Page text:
A quick look down the infographic indicated where the misinformation lies, a bit of inconceivable stupidity I thought the industry had gotten rid of with together with KWV quotas, grey shoes at wine shows and the infamous dop system. For in terms of wine production districts, the wine bodies still corral Stellenbosch together with Durbanville and Constantia.

Far-fetched as it may sound, the South African Wine Industry Systems (Sawis) lists the country’s wine producing areas as follows: Northern Cape, Olifant’s River, Swartland, Little Karoo, Paarl, Robertson, Stellenbosch, Worcester, Breedekloof and Cape South Coast. Obviously one can pick this apart, such as there being no Franschhoek -this falls under Paarl.

But it is the appearance of Stellenbosch officially representing Durbanville and Contantia that underscores this ludicrous system to the fullest. Constantia is, arguably, South Africa’s most famous regional brand name, with Durbanville itself being an established power-house in terms of area under vine and wine quality. So, to have these two regions disappear under the very individual Stellenbosch umbrella, probably for ease of administration and because this is how the KWV once wanted the landscape to look, is a jarring error and an embarrassment.

Take that aforementioned infographic from the Sauvignon Blanc producers, which has probably been viewed around the world by those interested in South Africa wine. The information presented there is faulty and incorrect, and further hazes the understanding of the Cape winelands at the very time the industry is trying to have the country seen as a patchwork of terroir individuality.

I know for a fact that this situation has been queried with Sawis and Vinpro, the producers organisation. Yet to date no attempts have been made by the authorities to address these stark and glaring misrepresentations.

If I had a hammer……

How to Make an Instant Wine Classic in Stellenbosch

The Stellenbosch wine region is rapidly being defined by the tale of two Cabernets: Sauvignon and Franc. At this stage Sir Sauvignon is still way ahead in terms of offering wines showing recognised splendour and magnificence, obviously due to the fact that it is more widely planted in Stellenbosch than Monsieur Franc. Being associated with iconic wine brands such as Kanonkop, Rustenberg, Rust en Vrede, Meerlust, Waterford and Le Riche – to name a few – has, too, made Cabernet Sauvignon a no-brainer in attracting traction in the mind of the wine consumer searching for the big red stuff.

It was Uva Mira winemaker Christiaan Coetzee who, during a long conversation atop one of his sky-hugging vineyards 600m up the Helderberg, planted this thinking that Cabernet Franc is fast becoming a serious Cape wineland offering, capable of garnering as much star-struck attention as the wines made from Cabernet Sauvignon. Especially in the Helderberg where sunlight radiation runs to 5000 watts, air-flow is indeterminably constant and the 80 million year-old soils of decomposed granite offer growing matter of the kind the Cabernet Franc variety tends to find as likeable as its more famous Sauvignon off-spring does.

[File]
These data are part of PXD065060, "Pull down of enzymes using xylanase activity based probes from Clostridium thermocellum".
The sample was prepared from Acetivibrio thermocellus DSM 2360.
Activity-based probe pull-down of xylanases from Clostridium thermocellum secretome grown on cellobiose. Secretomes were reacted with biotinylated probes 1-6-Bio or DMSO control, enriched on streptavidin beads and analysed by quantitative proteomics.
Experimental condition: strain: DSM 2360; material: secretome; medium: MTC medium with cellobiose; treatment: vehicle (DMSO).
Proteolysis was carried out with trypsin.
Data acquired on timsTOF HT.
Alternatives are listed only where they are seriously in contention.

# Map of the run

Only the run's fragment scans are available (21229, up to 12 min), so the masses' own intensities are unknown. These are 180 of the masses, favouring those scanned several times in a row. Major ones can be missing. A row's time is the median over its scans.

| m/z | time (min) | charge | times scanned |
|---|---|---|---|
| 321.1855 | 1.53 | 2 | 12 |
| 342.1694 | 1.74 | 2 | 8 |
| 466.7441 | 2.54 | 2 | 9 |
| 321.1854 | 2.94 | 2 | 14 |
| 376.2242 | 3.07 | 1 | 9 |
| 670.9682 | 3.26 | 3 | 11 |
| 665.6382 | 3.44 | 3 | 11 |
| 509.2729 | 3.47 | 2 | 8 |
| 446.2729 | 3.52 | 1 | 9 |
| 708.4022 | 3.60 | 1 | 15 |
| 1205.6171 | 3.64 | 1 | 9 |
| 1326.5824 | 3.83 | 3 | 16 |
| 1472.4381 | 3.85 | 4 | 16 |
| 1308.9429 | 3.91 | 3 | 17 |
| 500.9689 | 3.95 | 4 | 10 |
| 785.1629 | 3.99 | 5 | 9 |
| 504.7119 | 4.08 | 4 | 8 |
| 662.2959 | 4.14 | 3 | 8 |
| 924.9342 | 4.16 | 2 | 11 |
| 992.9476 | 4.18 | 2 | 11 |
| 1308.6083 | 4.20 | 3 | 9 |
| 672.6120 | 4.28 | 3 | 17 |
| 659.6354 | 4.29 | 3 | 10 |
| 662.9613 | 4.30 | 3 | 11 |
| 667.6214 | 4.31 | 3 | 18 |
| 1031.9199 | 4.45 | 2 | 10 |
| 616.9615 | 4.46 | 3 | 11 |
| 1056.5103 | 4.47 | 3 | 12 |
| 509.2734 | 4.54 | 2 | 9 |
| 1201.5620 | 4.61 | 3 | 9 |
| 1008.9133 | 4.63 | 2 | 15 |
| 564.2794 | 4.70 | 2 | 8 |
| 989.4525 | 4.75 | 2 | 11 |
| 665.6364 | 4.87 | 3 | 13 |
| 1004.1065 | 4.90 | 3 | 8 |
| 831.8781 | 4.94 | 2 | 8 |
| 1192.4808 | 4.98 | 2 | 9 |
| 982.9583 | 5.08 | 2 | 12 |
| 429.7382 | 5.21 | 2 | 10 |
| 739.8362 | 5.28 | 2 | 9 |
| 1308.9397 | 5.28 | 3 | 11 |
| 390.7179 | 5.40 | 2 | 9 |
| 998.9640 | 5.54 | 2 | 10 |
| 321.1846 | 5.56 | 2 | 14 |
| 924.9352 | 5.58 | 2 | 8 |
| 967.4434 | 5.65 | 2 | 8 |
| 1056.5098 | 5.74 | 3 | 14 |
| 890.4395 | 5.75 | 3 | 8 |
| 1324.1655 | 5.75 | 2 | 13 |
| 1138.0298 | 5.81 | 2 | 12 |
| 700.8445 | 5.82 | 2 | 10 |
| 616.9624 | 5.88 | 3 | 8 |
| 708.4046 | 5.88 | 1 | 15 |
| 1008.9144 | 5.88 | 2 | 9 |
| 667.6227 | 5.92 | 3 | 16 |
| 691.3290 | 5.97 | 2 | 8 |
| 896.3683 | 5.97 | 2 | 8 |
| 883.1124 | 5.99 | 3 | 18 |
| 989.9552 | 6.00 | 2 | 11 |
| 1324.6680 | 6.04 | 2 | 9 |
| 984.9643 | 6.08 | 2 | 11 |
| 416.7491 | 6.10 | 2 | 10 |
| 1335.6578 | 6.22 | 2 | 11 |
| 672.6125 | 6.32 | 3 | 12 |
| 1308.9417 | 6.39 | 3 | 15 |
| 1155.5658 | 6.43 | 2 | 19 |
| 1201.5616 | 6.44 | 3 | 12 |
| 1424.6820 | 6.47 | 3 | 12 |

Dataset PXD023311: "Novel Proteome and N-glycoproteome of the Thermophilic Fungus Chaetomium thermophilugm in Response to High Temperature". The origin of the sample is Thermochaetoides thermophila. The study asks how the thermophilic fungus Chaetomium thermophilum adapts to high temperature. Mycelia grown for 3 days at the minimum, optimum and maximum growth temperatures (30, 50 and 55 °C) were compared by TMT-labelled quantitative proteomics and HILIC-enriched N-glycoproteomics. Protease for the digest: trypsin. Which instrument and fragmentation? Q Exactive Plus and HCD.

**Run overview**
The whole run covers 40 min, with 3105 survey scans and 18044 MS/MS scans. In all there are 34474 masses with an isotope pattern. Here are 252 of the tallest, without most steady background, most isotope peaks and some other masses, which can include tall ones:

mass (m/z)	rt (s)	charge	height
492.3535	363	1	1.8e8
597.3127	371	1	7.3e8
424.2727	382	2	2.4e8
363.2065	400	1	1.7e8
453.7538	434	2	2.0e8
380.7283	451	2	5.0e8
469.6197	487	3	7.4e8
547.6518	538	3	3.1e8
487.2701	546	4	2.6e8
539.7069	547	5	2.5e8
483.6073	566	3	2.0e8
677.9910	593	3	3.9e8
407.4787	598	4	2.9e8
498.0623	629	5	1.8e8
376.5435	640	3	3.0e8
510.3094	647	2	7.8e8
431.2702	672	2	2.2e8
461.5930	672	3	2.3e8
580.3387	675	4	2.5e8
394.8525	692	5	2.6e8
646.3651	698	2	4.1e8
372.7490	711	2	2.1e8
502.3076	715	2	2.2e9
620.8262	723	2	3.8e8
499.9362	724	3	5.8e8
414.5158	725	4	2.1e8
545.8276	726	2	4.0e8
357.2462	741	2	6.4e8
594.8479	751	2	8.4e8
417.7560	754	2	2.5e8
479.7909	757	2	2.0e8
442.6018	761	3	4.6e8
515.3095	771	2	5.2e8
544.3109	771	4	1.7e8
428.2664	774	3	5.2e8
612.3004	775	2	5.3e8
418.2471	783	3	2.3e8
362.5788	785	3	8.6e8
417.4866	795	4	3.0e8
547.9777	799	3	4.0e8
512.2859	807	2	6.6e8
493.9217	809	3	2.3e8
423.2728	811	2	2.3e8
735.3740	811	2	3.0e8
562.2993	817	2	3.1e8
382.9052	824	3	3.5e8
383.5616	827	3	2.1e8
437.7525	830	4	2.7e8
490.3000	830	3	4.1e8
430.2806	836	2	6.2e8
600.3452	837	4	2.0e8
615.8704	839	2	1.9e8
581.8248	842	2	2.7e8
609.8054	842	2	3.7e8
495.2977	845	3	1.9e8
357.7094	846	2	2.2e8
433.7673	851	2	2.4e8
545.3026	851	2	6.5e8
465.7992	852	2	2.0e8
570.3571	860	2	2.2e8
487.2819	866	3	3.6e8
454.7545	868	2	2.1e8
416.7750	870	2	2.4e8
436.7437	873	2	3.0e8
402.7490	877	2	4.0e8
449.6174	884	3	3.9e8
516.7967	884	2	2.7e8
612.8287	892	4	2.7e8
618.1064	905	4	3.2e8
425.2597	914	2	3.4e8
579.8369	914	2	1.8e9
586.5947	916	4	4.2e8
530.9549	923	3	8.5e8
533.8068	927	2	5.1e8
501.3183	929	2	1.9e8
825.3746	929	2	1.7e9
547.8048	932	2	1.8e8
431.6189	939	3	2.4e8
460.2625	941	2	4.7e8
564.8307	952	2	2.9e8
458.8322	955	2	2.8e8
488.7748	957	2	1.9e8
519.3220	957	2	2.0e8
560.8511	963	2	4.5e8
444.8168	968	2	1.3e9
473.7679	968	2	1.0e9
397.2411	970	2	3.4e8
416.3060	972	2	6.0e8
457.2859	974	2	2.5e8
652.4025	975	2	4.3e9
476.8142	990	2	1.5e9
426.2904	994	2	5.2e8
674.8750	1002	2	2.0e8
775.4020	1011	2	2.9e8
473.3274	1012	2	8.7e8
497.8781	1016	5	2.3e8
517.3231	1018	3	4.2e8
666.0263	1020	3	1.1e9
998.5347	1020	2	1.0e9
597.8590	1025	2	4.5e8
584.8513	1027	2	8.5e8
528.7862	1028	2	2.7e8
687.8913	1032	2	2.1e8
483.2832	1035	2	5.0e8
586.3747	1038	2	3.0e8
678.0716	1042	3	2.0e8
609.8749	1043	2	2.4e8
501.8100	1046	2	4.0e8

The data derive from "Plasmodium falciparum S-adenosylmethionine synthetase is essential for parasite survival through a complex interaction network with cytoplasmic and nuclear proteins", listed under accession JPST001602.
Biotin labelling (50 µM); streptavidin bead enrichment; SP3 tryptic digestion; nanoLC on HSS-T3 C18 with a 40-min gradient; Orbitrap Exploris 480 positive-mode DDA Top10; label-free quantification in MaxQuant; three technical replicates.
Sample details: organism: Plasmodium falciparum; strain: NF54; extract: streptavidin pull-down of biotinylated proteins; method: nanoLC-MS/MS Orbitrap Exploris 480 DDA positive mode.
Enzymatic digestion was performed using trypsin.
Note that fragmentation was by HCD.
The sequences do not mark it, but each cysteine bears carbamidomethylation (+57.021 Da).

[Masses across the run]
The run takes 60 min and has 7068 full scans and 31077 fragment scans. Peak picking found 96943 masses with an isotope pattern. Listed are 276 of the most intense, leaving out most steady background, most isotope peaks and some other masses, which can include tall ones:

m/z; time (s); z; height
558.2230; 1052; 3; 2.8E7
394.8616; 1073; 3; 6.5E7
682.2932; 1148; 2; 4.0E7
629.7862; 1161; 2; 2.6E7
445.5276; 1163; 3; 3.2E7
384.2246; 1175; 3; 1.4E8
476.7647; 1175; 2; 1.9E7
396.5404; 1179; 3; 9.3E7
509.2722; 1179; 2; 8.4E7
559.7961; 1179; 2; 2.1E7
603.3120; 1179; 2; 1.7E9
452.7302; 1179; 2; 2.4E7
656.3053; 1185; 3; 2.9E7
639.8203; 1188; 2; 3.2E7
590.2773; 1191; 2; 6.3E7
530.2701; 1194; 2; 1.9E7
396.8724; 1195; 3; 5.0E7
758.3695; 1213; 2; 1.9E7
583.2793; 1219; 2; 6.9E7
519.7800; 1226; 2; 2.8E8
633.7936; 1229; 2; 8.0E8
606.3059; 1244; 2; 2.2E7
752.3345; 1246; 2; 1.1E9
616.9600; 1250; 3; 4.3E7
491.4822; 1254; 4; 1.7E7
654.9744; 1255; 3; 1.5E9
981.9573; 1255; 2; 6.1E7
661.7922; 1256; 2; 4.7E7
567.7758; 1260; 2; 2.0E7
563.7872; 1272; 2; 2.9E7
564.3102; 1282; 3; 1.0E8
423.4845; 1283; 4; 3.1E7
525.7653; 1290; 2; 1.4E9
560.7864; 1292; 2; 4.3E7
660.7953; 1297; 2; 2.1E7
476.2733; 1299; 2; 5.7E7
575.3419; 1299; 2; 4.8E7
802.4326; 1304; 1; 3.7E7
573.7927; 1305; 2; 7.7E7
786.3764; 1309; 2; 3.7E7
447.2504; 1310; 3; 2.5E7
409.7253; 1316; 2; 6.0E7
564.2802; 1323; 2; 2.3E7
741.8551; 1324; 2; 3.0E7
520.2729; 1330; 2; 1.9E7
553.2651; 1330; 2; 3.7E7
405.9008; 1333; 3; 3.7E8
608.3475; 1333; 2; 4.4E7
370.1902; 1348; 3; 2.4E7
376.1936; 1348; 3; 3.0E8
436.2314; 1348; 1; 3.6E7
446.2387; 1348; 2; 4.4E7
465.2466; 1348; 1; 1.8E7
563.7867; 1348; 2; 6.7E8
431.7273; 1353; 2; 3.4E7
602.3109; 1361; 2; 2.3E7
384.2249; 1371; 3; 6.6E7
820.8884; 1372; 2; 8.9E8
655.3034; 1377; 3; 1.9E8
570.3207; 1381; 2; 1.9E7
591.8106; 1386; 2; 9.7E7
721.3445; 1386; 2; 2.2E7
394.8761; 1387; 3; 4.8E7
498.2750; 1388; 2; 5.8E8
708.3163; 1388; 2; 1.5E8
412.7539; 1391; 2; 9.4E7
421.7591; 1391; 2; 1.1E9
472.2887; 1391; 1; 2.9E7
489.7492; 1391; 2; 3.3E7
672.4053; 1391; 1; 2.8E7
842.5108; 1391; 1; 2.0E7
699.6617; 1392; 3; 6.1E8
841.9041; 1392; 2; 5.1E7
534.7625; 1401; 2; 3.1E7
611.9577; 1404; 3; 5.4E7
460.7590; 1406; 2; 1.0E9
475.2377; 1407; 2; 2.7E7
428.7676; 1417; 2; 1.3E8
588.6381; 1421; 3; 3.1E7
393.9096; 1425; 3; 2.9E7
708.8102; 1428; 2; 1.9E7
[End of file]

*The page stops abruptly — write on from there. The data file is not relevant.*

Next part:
The much-hyped release earlier this year of Taaibosch Crescendo definitely adds to the excitement around the potential Cabernet Franc has to make and contribute to magnificence wines. There is no turning back now. The variety is a player. And the best and most is yet to come.

Taaibosch is the premier result of the France-based Oddo family’s foray into Stellenbosch. It began with Pink Valley Rosé lower down the Helderberg slope from the Taaibosch vineyards and winery. Now, after a relatively short period of cellar-building, soil-ripping, vineyard-planting and rejuvenation of established plants, the Taaibosch Crescendo 2018 has been released. To loud acclaim and hype, the rapturous welcoming of Taaibosch largely resting on the reputation the same farm had achieved under previous owners as Cordoba. Cordoba had a huge reputation in the 1990s and early 2000s, so much so that the current owners milked the name of Cordoba’s flagship red wine Crescendo.

Taaibosch winery.

Comparisons, however, stop there. Besides new owners, the sherriff is Schalk-Willem Joubert. The Taaibosch wine is a different animal all together than Crescendos of old. Different winemaker. Different vineyard and cellar. Different style.

In the Taaibosch Crescendo Cabernet Franc dominates the blend with a 65% component, followed Merlot (30%) and Cabernet Sauvignon (5%) making-up the balance.

The currently established vineyards comprise 18 year-old bushvines farmed without irrigation. And to organic principles, but without the bunny-hugger ethos which South African organic producers still struggle to shake. “Organic is about soil-health, which makes for healthier vines and better wine,” says Joubert. “This is quite a simple equation, and one we follow rigorously on Taaibosch. But it is not a marketing tool – this is not organic wine, but great wine that happens to result from organic farming.”

The one thing that struck me about the visit to Taaibosch was that although the accent is on the spectacular terroir, the health of the soils and the personal attention each vine is given, there is none of this “wine is made in the vineyard” bullshit. That spectacular Taaibosch cellar, technologically as advanced as any other in the Cape, was not built just to coax grapes from berries wine. It is about timing, precision and focussed aspiration.

Schalk-Willem Joubert